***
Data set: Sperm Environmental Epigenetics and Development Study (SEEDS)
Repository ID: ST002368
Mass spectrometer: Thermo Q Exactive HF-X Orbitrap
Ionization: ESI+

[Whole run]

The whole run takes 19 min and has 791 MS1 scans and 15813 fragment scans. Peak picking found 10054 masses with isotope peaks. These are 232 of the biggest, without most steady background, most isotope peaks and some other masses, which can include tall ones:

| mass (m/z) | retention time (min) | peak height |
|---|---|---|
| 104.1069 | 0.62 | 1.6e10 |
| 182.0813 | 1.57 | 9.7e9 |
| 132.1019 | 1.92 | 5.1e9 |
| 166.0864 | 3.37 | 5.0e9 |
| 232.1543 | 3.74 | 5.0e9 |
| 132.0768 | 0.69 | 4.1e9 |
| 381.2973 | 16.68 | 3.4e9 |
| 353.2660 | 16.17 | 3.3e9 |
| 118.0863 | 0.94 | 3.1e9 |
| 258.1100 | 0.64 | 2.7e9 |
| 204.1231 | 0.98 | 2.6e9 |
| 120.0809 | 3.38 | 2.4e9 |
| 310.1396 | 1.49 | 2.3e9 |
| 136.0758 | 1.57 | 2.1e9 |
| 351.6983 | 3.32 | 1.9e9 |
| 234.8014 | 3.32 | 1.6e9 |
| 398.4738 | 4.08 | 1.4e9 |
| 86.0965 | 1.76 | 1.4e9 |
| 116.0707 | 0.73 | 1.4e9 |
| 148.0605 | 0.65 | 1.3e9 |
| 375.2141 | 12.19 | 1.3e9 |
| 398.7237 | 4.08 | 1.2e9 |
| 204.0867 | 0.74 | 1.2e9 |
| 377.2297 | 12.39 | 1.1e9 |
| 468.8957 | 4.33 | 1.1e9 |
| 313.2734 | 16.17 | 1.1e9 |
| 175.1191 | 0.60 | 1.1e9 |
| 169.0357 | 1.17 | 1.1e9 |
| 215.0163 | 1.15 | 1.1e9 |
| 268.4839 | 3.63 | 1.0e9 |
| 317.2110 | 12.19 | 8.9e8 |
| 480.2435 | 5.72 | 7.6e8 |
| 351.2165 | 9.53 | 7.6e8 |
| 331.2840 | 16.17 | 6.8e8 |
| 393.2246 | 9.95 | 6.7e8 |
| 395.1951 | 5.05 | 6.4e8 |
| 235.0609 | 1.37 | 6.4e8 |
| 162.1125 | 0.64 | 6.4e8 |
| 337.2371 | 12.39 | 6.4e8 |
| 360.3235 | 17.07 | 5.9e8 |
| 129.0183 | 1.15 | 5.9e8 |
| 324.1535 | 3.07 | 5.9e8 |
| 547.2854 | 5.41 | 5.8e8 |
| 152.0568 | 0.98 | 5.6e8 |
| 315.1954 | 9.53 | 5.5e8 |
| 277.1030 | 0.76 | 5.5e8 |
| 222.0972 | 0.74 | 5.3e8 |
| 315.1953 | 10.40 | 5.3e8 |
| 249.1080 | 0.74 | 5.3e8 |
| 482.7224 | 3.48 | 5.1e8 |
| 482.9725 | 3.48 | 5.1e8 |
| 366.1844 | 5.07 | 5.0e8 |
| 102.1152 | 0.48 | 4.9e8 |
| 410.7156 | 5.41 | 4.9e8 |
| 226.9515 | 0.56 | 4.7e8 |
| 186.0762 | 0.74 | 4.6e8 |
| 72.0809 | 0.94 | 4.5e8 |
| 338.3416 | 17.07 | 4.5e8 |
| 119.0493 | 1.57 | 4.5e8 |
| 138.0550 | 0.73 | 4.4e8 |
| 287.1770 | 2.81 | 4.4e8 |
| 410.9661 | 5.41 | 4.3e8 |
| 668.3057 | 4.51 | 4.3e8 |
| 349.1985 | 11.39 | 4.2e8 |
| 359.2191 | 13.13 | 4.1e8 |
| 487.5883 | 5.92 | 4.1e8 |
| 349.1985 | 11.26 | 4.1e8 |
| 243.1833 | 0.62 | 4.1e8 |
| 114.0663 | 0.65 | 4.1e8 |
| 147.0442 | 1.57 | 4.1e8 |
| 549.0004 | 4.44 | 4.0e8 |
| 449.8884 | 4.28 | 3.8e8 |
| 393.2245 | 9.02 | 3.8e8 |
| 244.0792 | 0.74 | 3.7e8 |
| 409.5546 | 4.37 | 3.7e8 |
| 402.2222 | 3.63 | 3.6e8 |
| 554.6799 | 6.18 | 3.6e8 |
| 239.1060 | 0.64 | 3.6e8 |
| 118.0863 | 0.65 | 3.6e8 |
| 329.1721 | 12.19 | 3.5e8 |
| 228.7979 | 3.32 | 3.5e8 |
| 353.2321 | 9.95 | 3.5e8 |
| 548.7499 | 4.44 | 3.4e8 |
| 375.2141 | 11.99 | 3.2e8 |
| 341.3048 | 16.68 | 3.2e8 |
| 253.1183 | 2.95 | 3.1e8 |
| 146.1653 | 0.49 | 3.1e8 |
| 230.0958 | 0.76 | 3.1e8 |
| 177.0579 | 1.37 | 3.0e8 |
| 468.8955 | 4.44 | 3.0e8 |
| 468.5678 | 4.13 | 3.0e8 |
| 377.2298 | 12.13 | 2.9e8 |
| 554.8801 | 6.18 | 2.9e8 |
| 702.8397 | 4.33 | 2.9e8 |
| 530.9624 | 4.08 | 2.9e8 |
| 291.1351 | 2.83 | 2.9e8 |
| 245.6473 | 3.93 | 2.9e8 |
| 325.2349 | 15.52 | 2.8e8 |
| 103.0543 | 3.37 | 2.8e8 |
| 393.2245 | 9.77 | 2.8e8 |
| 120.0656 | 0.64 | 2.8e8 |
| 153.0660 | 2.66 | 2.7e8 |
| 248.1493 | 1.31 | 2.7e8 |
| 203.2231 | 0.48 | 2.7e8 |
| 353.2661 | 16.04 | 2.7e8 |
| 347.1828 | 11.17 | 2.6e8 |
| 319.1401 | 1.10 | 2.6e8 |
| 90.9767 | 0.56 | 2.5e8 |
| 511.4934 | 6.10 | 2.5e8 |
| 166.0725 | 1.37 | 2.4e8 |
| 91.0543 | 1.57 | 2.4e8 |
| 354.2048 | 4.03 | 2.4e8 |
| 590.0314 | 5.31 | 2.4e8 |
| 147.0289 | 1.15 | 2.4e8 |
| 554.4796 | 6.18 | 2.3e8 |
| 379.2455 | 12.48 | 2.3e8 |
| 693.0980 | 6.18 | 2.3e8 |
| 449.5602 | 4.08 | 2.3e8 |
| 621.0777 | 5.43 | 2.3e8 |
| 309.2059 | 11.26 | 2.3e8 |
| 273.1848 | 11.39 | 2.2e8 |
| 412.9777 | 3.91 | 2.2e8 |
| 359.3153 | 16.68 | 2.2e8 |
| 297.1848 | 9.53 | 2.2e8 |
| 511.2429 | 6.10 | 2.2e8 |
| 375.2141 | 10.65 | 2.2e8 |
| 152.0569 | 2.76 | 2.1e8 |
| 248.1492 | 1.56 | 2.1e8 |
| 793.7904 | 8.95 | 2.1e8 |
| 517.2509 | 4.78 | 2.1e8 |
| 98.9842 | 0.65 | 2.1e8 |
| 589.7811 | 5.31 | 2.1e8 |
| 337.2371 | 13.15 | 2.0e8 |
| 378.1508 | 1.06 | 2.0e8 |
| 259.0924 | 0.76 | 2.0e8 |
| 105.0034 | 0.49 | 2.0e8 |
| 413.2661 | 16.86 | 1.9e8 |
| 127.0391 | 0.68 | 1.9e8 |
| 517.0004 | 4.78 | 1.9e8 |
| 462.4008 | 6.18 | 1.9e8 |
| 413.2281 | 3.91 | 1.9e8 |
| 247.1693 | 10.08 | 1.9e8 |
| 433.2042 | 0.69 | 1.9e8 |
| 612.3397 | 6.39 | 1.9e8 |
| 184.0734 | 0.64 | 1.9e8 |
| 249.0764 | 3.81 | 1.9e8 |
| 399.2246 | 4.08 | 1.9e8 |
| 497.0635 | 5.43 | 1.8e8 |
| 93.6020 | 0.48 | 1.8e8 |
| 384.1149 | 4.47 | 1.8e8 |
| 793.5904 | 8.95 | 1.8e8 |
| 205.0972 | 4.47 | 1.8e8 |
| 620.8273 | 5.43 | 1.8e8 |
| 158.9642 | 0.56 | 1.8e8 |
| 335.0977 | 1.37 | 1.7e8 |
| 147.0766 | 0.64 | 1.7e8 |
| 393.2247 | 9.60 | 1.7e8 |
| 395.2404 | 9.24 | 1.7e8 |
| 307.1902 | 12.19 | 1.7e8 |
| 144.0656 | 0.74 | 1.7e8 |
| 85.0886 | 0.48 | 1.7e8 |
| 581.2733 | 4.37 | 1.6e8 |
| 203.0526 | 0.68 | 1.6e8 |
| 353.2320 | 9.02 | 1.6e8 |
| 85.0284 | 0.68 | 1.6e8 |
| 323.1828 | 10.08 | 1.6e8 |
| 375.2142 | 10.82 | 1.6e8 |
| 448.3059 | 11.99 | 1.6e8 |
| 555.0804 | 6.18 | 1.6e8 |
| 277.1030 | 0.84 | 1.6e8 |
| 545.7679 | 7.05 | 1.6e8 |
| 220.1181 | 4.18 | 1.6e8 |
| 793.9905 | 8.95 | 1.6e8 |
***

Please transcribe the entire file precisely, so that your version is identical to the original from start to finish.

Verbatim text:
Data set: Sperm Environmental Epigenetics and Development Study (SEEDS)
Repository ID: ST002368
Mass spectrometer: Thermo Q Exactive HF-X Orbitrap
Ionization: ESI+

[Whole run]

The whole run takes 19 min and has 791 MS1 scans and 15813 fragment scans. Peak picking found 10054 masses with isotope peaks. These are 232 of the biggest, without most steady background, most isotope peaks and some other masses, which can include tall ones:

| mass (m/z) | retention time (min) | peak height |
|---|---|---|
| 104.1069 | 0.62 | 1.6e10 |
| 182.0813 | 1.57 | 9.7e9 |
| 132.1019 | 1.92 | 5.1e9 |
| 166.0864 | 3.37 | 5.0e9 |
| 232.1543 | 3.74 | 5.0e9 |
| 132.0768 | 0.69 | 4.1e9 |
| 381.2973 | 16.68 | 3.4e9 |
| 353.2660 | 16.17 | 3.3e9 |
| 118.0863 | 0.94 | 3.1e9 |
| 258.1100 | 0.64 | 2.7e9 |
| 204.1231 | 0.98 | 2.6e9 |
| 120.0809 | 3.38 | 2.4e9 |
| 310.1396 | 1.49 | 2.3e9 |
| 136.0758 | 1.57 | 2.1e9 |
| 351.6983 | 3.32 | 1.9e9 |
| 234.8014 | 3.32 | 1.6e9 |
| 398.4738 | 4.08 | 1.4e9 |
| 86.0965 | 1.76 | 1.4e9 |
| 116.0707 | 0.73 | 1.4e9 |
| 148.0605 | 0.65 | 1.3e9 |
| 375.2141 | 12.19 | 1.3e9 |
| 398.7237 | 4.08 | 1.2e9 |
| 204.0867 | 0.74 | 1.2e9 |
| 377.2297 | 12.39 | 1.1e9 |
| 468.8957 | 4.33 | 1.1e9 |
| 313.2734 | 16.17 | 1.1e9 |
| 175.1191 | 0.60 | 1.1e9 |
| 169.0357 | 1.17 | 1.1e9 |
| 215.0163 | 1.15 | 1.1e9 |
| 268.4839 | 3.63 | 1.0e9 |
| 317.2110 | 12.19 | 8.9e8 |
| 480.2435 | 5.72 | 7.6e8 |
| 351.2165 | 9.53 | 7.6e8 |
| 331.2840 | 16.17 | 6.8e8 |
| 393.2246 | 9.95 | 6.7e8 |
| 395.1951 | 5.05 | 6.4e8 |
| 235.0609 | 1.37 | 6.4e8 |
| 162.1125 | 0.64 | 6.4e8 |
| 337.2371 | 12.39 | 6.4e8 |
| 360.3235 | 17.07 | 5.9e8 |
| 129.0183 | 1.15 | 5.9e8 |
| 324.1535 | 3.07 | 5.9e8 |
| 547.2854 | 5.41 | 5.8e8 |
| 152.0568 | 0.98 | 5.6e8 |
| 315.1954 | 9.53 | 5.5e8 |
| 277.1030 | 0.76 | 5.5e8 |
| 222.0972 | 0.74 | 5.3e8 |
| 315.1953 | 10.40 | 5.3e8 |
| 249.1080 | 0.74 | 5.3e8 |
| 482.7224 | 3.48 | 5.1e8 |
| 482.9725 | 3.48 | 5.1e8 |
| 366.1844 | 5.07 | 5.0e8 |
| 102.1152 | 0.48 | 4.9e8 |
| 410.7156 | 5.41 | 4.9e8 |
| 226.9515 | 0.56 | 4.7e8 |
| 186.0762 | 0.74 | 4.6e8 |
| 72.0809 | 0.94 | 4.5e8 |
| 338.3416 | 17.07 | 4.5e8 |
| 119.0493 | 1.57 | 4.5e8 |
| 138.0550 | 0.73 | 4.4e8 |
| 287.1770 | 2.81 | 4.4e8 |
| 410.9661 | 5.41 | 4.3e8 |
| 668.3057 | 4.51 | 4.3e8 |
| 349.1985 | 11.39 | 4.2e8 |
| 359.2191 | 13.13 | 4.1e8 |
| 487.5883 | 5.92 | 4.1e8 |
| 349.1985 | 11.26 | 4.1e8 |
| 243.1833 | 0.62 | 4.1e8 |
| 114.0663 | 0.65 | 4.1e8 |
| 147.0442 | 1.57 | 4.1e8 |
| 549.0004 | 4.44 | 4.0e8 |
| 449.8884 | 4.28 | 3.8e8 |
| 393.2245 | 9.02 | 3.8e8 |
| 244.0792 | 0.74 | 3.7e8 |
| 409.5546 | 4.37 | 3.7e8 |
| 402.2222 | 3.63 | 3.6e8 |
| 554.6799 | 6.18 | 3.6e8 |
| 239.1060 | 0.64 | 3.6e8 |
| 118.0863 | 0.65 | 3.6e8 |
| 329.1721 | 12.19 | 3.5e8 |
| 228.7979 | 3.32 | 3.5e8 |
| 353.2321 | 9.95 | 3.5e8 |
| 548.7499 | 4.44 | 3.4e8 |
| 375.2141 | 11.99 | 3.2e8 |
| 341.3048 | 16.68 | 3.2e8 |
| 253.1183 | 2.95 | 3.1e8 |
| 146.1653 | 0.49 | 3.1e8 |
| 230.0958 | 0.76 | 3.1e8 |
| 177.0579 | 1.37 | 3.0e8 |
| 468.8955 | 4.44 | 3.0e8 |
| 468.5678 | 4.13 | 3.0e8 |
| 377.2298 | 12.13 | 2.9e8 |
| 554.8801 | 6.18 | 2.9e8 |
| 702.8397 | 4.33 | 2.9e8 |
| 530.9624 | 4.08 | 2.9e8 |
| 291.1351 | 2.83 | 2.9e8 |
| 245.6473 | 3.93 | 2.9e8 |
| 325.2349 | 15.52 | 2.8e8 |
| 103.0543 | 3.37 | 2.8e8 |
| 393.2245 | 9.77 | 2.8e8 |
| 120.0656 | 0.64 | 2.8e8 |
| 153.0660 | 2.66 | 2.7e8 |
| 248.1493 | 1.31 | 2.7e8 |
| 203.2231 | 0.48 | 2.7e8 |
| 353.2661 | 16.04 | 2.7e8 |
| 347.1828 | 11.17 | 2.6e8 |
| 319.1401 | 1.10 | 2.6e8 |
| 90.9767 | 0.56 | 2.5e8 |
| 511.4934 | 6.10 | 2.5e8 |
| 166.0725 | 1.37 | 2.4e8 |
| 91.0543 | 1.57 | 2.4e8 |
| 354.2048 | 4.03 | 2.4e8 |
| 590.0314 | 5.31 | 2.4e8 |
| 147.0289 | 1.15 | 2.4e8 |
| 554.4796 | 6.18 | 2.3e8 |
| 379.2455 | 12.48 | 2.3e8 |
| 693.0980 | 6.18 | 2.3e8 |
| 449.5602 | 4.08 | 2.3e8 |
| 621.0777 | 5.43 | 2.3e8 |
| 309.2059 | 11.26 | 2.3e8 |
| 273.1848 | 11.39 | 2.2e8 |
| 412.9777 | 3.91 | 2.2e8 |
| 359.3153 | 16.68 | 2.2e8 |
| 297.1848 | 9.53 | 2.2e8 |
| 511.2429 | 6.10 | 2.2e8 |
| 375.2141 | 10.65 | 2.2e8 |
| 152.0569 | 2.76 | 2.1e8 |
| 248.1492 | 1.56 | 2.1e8 |
| 793.7904 | 8.95 | 2.1e8 |
| 517.2509 | 4.78 | 2.1e8 |
| 98.9842 | 0.65 | 2.1e8 |
| 589.7811 | 5.31 | 2.1e8 |
| 337.2371 | 13.15 | 2.0e8 |
| 378.1508 | 1.06 | 2.0e8 |
| 259.0924 | 0.76 | 2.0e8 |
| 105.0034 | 0.49 | 2.0e8 |
| 413.2661 | 16.86 | 1.9e8 |
| 127.0391 | 0.68 | 1.9e8 |
| 517.0004 | 4.78 | 1.9e8 |
| 462.4008 | 6.18 | 1.9e8 |
| 413.2281 | 3.91 | 1.9e8 |
| 247.1693 | 10.08 | 1.9e8 |
| 433.2042 | 0.69 | 1.9e8 |
| 612.3397 | 6.39 | 1.9e8 |
| 184.0734 | 0.64 | 1.9e8 |
| 249.0764 | 3.81 | 1.9e8 |
| 399.2246 | 4.08 | 1.9e8 |
| 497.0635 | 5.43 | 1.8e8 |
| 93.6020 | 0.48 | 1.8e8 |
| 384.1149 | 4.47 | 1.8e8 |
| 793.5904 | 8.95 | 1.8e8 |
| 205.0972 | 4.47 | 1.8e8 |
| 620.8273 | 5.43 | 1.8e8 |
| 158.9642 | 0.56 | 1.8e8 |
| 335.0977 | 1.37 | 1.7e8 |
| 147.0766 | 0.64 | 1.7e8 |
| 393.2247 | 9.60 | 1.7e8 |
| 395.2404 | 9.24 | 1.7e8 |
| 307.1902 | 12.19 | 1.7e8 |
| 144.0656 | 0.74 | 1.7e8 |
| 85.0886 | 0.48 | 1.7e8 |
| 581.2733 | 4.37 | 1.6e8 |
| 203.0526 | 0.68 | 1.6e8 |
| 353.2320 | 9.02 | 1.6e8 |
| 85.0284 | 0.68 | 1.6e8 |
| 323.1828 | 10.08 | 1.6e8 |
| 375.2142 | 10.82 | 1.6e8 |
| 448.3059 | 11.99 | 1.6e8 |
| 555.0804 | 6.18 | 1.6e8 |
| 277.1030 | 0.84 | 1.6e8 |
| 545.7679 | 7.05 | 1.6e8 |
| 220.1181 | 4.18 | 1.6e8 |
| 793.9905 | 8.95 | 1.6e8 |